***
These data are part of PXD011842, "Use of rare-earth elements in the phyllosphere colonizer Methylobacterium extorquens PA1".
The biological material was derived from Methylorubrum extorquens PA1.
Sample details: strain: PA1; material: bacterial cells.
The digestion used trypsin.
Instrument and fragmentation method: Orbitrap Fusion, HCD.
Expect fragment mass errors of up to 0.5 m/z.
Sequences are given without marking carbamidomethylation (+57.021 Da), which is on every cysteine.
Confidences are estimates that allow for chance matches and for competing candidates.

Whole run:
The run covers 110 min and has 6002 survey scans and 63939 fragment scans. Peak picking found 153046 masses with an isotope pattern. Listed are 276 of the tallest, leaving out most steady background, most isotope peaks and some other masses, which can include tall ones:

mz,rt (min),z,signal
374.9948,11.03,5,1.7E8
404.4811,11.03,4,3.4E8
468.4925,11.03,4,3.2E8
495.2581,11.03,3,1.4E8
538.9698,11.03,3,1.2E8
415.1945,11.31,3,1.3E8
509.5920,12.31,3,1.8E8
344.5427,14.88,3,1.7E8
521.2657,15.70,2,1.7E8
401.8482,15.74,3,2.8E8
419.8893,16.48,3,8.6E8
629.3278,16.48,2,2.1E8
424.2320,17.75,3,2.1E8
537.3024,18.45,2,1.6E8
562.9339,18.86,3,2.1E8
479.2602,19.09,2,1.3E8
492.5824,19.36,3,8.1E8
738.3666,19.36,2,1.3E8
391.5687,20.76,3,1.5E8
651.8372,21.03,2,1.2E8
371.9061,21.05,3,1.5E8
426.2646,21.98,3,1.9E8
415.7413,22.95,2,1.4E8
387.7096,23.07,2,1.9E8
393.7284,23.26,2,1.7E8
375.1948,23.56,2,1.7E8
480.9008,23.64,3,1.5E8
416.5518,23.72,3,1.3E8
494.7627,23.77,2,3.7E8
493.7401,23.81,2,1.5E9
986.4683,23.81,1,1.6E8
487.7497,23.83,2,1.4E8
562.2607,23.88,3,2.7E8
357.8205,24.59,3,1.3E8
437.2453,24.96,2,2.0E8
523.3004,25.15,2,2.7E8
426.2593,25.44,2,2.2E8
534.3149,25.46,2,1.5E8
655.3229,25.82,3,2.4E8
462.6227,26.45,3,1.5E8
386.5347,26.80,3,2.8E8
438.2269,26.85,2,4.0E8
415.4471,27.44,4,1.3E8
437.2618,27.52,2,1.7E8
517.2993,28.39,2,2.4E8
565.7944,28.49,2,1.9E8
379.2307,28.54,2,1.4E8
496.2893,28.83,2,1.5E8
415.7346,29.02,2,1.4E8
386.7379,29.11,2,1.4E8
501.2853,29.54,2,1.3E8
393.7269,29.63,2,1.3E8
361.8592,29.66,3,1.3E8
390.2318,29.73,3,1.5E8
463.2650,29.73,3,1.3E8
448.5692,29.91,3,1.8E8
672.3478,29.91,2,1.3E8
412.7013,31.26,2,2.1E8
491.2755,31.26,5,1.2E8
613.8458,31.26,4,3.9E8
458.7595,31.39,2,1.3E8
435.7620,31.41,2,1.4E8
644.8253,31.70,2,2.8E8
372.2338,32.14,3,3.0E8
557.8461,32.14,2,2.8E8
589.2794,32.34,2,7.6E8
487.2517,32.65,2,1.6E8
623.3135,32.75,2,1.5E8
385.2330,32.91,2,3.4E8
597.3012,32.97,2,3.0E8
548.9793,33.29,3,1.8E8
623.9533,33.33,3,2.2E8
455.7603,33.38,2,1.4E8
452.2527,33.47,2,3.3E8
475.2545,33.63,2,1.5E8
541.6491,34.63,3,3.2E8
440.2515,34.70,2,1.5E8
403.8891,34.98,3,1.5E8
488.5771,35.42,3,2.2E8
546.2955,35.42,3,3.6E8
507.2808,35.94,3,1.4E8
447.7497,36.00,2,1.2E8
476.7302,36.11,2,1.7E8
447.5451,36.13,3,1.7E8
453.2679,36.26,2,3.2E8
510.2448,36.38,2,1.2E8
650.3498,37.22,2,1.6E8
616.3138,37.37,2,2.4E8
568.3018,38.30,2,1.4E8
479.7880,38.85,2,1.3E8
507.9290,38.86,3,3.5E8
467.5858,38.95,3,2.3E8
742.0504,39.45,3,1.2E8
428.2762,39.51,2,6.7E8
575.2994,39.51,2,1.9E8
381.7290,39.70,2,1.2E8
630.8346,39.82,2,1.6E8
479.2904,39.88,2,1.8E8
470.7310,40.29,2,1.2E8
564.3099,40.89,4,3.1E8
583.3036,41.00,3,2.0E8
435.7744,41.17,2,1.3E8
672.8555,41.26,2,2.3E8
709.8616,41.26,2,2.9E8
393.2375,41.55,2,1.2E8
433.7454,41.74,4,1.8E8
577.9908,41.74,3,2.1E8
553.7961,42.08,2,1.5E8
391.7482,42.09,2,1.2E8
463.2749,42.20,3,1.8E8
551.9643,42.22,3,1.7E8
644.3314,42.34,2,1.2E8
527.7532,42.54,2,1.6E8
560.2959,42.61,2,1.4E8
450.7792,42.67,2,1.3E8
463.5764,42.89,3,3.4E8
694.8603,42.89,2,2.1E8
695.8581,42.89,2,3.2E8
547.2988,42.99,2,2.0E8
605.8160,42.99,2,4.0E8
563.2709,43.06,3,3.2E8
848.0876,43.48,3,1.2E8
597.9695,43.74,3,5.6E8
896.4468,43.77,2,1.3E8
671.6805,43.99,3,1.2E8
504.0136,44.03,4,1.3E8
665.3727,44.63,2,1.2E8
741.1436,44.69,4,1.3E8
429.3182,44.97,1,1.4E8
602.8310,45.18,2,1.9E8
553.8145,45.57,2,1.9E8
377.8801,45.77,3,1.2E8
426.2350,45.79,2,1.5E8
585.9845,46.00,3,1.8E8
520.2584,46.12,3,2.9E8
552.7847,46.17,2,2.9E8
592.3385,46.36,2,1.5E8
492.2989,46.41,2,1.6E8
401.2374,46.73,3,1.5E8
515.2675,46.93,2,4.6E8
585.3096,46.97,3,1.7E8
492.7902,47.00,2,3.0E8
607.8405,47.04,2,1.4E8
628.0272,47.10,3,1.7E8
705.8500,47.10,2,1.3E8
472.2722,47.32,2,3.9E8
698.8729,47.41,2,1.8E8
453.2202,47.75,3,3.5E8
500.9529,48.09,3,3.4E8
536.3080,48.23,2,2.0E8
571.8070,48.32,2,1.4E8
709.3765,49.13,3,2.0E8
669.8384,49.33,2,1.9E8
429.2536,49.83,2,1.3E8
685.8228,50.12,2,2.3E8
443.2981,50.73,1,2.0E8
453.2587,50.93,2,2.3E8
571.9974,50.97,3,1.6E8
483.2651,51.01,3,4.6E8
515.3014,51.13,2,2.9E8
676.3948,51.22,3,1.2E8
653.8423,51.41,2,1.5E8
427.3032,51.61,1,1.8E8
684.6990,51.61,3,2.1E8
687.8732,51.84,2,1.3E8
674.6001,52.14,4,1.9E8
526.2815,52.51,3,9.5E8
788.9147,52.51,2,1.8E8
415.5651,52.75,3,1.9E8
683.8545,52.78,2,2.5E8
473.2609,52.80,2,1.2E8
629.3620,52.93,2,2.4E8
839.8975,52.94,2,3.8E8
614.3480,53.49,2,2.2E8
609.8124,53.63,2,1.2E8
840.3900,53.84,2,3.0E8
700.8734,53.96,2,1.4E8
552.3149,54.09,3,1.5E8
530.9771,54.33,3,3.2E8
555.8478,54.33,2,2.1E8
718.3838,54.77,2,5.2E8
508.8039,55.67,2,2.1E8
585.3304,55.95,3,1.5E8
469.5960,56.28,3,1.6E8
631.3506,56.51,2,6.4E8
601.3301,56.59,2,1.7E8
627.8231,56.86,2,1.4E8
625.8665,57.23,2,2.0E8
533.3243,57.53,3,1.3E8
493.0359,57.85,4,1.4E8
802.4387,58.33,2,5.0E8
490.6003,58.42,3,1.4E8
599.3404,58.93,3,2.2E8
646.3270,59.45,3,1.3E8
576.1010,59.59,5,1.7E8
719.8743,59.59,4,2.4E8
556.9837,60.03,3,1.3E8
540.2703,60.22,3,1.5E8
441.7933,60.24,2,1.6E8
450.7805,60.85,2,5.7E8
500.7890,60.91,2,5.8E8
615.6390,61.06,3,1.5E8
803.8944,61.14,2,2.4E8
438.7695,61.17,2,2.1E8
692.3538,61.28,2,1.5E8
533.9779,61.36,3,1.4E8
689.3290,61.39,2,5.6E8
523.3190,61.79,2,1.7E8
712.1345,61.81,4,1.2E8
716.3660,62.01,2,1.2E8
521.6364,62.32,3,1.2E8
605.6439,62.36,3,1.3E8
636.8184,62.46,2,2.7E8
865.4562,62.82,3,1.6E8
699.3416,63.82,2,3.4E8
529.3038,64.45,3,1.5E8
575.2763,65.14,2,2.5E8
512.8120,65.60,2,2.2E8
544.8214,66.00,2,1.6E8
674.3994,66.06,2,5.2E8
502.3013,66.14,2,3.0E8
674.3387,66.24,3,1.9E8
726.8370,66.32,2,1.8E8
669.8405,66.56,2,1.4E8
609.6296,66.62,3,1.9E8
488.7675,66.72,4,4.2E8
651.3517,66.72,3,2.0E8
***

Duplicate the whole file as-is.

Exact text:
These data are part of PXD011842, "Use of rare-earth elements in the phyllosphere colonizer Methylobacterium extorquens PA1".
The biological material was derived from Methylorubrum extorquens PA1.
Sample details: strain: PA1; material: bacterial cells.
The digestion used trypsin.
Instrument and fragmentation method: Orbitrap Fusion, HCD.
Expect fragment mass errors of up to 0.5 m/z.
Sequences are given without marking carbamidomethylation (+57.021 Da), which is on every cysteine.
Confidences are estimates that allow for chance matches and for competing candidates.

Whole run:
The run covers 110 min and has 6002 survey scans and 63939 fragment scans. Peak picking found 153046 masses with an isotope pattern. Listed are 276 of the tallest, leaving out most steady background, most isotope peaks and some other masses, which can include tall ones:

mz,rt (min),z,signal
374.9948,11.03,5,1.7E8
404.4811,11.03,4,3.4E8
468.4925,11.03,4,3.2E8
495.2581,11.03,3,1.4E8
538.9698,11.03,3,1.2E8
415.1945,11.31,3,1.3E8
509.5920,12.31,3,1.8E8
344.5427,14.88,3,1.7E8
521.2657,15.70,2,1.7E8
401.8482,15.74,3,2.8E8
419.8893,16.48,3,8.6E8
629.3278,16.48,2,2.1E8
424.2320,17.75,3,2.1E8
537.3024,18.45,2,1.6E8
562.9339,18.86,3,2.1E8
479.2602,19.09,2,1.3E8
492.5824,19.36,3,8.1E8
738.3666,19.36,2,1.3E8
391.5687,20.76,3,1.5E8
651.8372,21.03,2,1.2E8
371.9061,21.05,3,1.5E8
426.2646,21.98,3,1.9E8
415.7413,22.95,2,1.4E8
387.7096,23.07,2,1.9E8
393.7284,23.26,2,1.7E8
375.1948,23.56,2,1.7E8
480.9008,23.64,3,1.5E8
416.5518,23.72,3,1.3E8
494.7627,23.77,2,3.7E8
493.7401,23.81,2,1.5E9
986.4683,23.81,1,1.6E8
487.7497,23.83,2,1.4E8
562.2607,23.88,3,2.7E8
357.8205,24.59,3,1.3E8
437.2453,24.96,2,2.0E8
523.3004,25.15,2,2.7E8
426.2593,25.44,2,2.2E8
534.3149,25.46,2,1.5E8
655.3229,25.82,3,2.4E8
462.6227,26.45,3,1.5E8
386.5347,26.80,3,2.8E8
438.2269,26.85,2,4.0E8
415.4471,27.44,4,1.3E8
437.2618,27.52,2,1.7E8
517.2993,28.39,2,2.4E8
565.7944,28.49,2,1.9E8
379.2307,28.54,2,1.4E8
496.2893,28.83,2,1.5E8
415.7346,29.02,2,1.4E8
386.7379,29.11,2,1.4E8
501.2853,29.54,2,1.3E8
393.7269,29.63,2,1.3E8
361.8592,29.66,3,1.3E8
390.2318,29.73,3,1.5E8
463.2650,29.73,3,1.3E8
448.5692,29.91,3,1.8E8
672.3478,29.91,2,1.3E8
412.7013,31.26,2,2.1E8
491.2755,31.26,5,1.2E8
613.8458,31.26,4,3.9E8
458.7595,31.39,2,1.3E8
435.7620,31.41,2,1.4E8
644.8253,31.70,2,2.8E8
372.2338,32.14,3,3.0E8
557.8461,32.14,2,2.8E8
589.2794,32.34,2,7.6E8
487.2517,32.65,2,1.6E8
623.3135,32.75,2,1.5E8
385.2330,32.91,2,3.4E8
597.3012,32.97,2,3.0E8
548.9793,33.29,3,1.8E8
623.9533,33.33,3,2.2E8
455.7603,33.38,2,1.4E8
452.2527,33.47,2,3.3E8
475.2545,33.63,2,1.5E8
541.6491,34.63,3,3.2E8
440.2515,34.70,2,1.5E8
403.8891,34.98,3,1.5E8
488.5771,35.42,3,2.2E8
546.2955,35.42,3,3.6E8
507.2808,35.94,3,1.4E8
447.7497,36.00,2,1.2E8
476.7302,36.11,2,1.7E8
447.5451,36.13,3,1.7E8
453.2679,36.26,2,3.2E8
510.2448,36.38,2,1.2E8
650.3498,37.22,2,1.6E8
616.3138,37.37,2,2.4E8
568.3018,38.30,2,1.4E8
479.7880,38.85,2,1.3E8
507.9290,38.86,3,3.5E8
467.5858,38.95,3,2.3E8
742.0504,39.45,3,1.2E8
428.2762,39.51,2,6.7E8
575.2994,39.51,2,1.9E8
381.7290,39.70,2,1.2E8
630.8346,39.82,2,1.6E8
479.2904,39.88,2,1.8E8
470.7310,40.29,2,1.2E8
564.3099,40.89,4,3.1E8
583.3036,41.00,3,2.0E8
435.7744,41.17,2,1.3E8
672.8555,41.26,2,2.3E8
709.8616,41.26,2,2.9E8
393.2375,41.55,2,1.2E8
433.7454,41.74,4,1.8E8
577.9908,41.74,3,2.1E8
553.7961,42.08,2,1.5E8
391.7482,42.09,2,1.2E8
463.2749,42.20,3,1.8E8
551.9643,42.22,3,1.7E8
644.3314,42.34,2,1.2E8
527.7532,42.54,2,1.6E8
560.2959,42.61,2,1.4E8
450.7792,42.67,2,1.3E8
463.5764,42.89,3,3.4E8
694.8603,42.89,2,2.1E8
695.8581,42.89,2,3.2E8
547.2988,42.99,2,2.0E8
605.8160,42.99,2,4.0E8
563.2709,43.06,3,3.2E8
848.0876,43.48,3,1.2E8
597.9695,43.74,3,5.6E8
896.4468,43.77,2,1.3E8
671.6805,43.99,3,1.2E8
504.0136,44.03,4,1.3E8
665.3727,44.63,2,1.2E8
741.1436,44.69,4,1.3E8
429.3182,44.97,1,1.4E8
602.8310,45.18,2,1.9E8
553.8145,45.57,2,1.9E8
377.8801,45.77,3,1.2E8
426.2350,45.79,2,1.5E8
585.9845,46.00,3,1.8E8
520.2584,46.12,3,2.9E8
552.7847,46.17,2,2.9E8
592.3385,46.36,2,1.5E8
492.2989,46.41,2,1.6E8
401.2374,46.73,3,1.5E8
515.2675,46.93,2,4.6E8
585.3096,46.97,3,1.7E8
492.7902,47.00,2,3.0E8
607.8405,47.04,2,1.4E8
628.0272,47.10,3,1.7E8
705.8500,47.10,2,1.3E8
472.2722,47.32,2,3.9E8
698.8729,47.41,2,1.8E8
453.2202,47.75,3,3.5E8
500.9529,48.09,3,3.4E8
536.3080,48.23,2,2.0E8
571.8070,48.32,2,1.4E8
709.3765,49.13,3,2.0E8
669.8384,49.33,2,1.9E8
429.2536,49.83,2,1.3E8
685.8228,50.12,2,2.3E8
443.2981,50.73,1,2.0E8
453.2587,50.93,2,2.3E8
571.9974,50.97,3,1.6E8
483.2651,51.01,3,4.6E8
515.3014,51.13,2,2.9E8
676.3948,51.22,3,1.2E8
653.8423,51.41,2,1.5E8
427.3032,51.61,1,1.8E8
684.6990,51.61,3,2.1E8
687.8732,51.84,2,1.3E8
674.6001,52.14,4,1.9E8
526.2815,52.51,3,9.5E8
788.9147,52.51,2,1.8E8
415.5651,52.75,3,1.9E8
683.8545,52.78,2,2.5E8
473.2609,52.80,2,1.2E8
629.3620,52.93,2,2.4E8
839.8975,52.94,2,3.8E8
614.3480,53.49,2,2.2E8
609.8124,53.63,2,1.2E8
840.3900,53.84,2,3.0E8
700.8734,53.96,2,1.4E8
552.3149,54.09,3,1.5E8
530.9771,54.33,3,3.2E8
555.8478,54.33,2,2.1E8
718.3838,54.77,2,5.2E8
508.8039,55.67,2,2.1E8
585.3304,55.95,3,1.5E8
469.5960,56.28,3,1.6E8
631.3506,56.51,2,6.4E8
601.3301,56.59,2,1.7E8
627.8231,56.86,2,1.4E8
625.8665,57.23,2,2.0E8
533.3243,57.53,3,1.3E8
493.0359,57.85,4,1.4E8
802.4387,58.33,2,5.0E8
490.6003,58.42,3,1.4E8
599.3404,58.93,3,2.2E8
646.3270,59.45,3,1.3E8
576.1010,59.59,5,1.7E8
719.8743,59.59,4,2.4E8
556.9837,60.03,3,1.3E8
540.2703,60.22,3,1.5E8
441.7933,60.24,2,1.6E8
450.7805,60.85,2,5.7E8
500.7890,60.91,2,5.8E8
615.6390,61.06,3,1.5E8
803.8944,61.14,2,2.4E8
438.7695,61.17,2,2.1E8
692.3538,61.28,2,1.5E8
533.9779,61.36,3,1.4E8
689.3290,61.39,2,5.6E8
523.3190,61.79,2,1.7E8
712.1345,61.81,4,1.2E8
716.3660,62.01,2,1.2E8
521.6364,62.32,3,1.2E8
605.6439,62.36,3,1.3E8
636.8184,62.46,2,2.7E8
865.4562,62.82,3,1.6E8
699.3416,63.82,2,3.4E8
529.3038,64.45,3,1.5E8
575.2763,65.14,2,2.5E8
512.8120,65.60,2,2.2E8
544.8214,66.00,2,1.6E8
674.3994,66.06,2,5.2E8
502.3013,66.14,2,3.0E8
674.3387,66.24,3,1.9E8
726.8370,66.32,2,1.8E8
669.8405,66.56,2,1.4E8
609.6296,66.62,3,1.9E8
488.7675,66.72,4,4.2E8
651.3517,66.72,3,2.0E8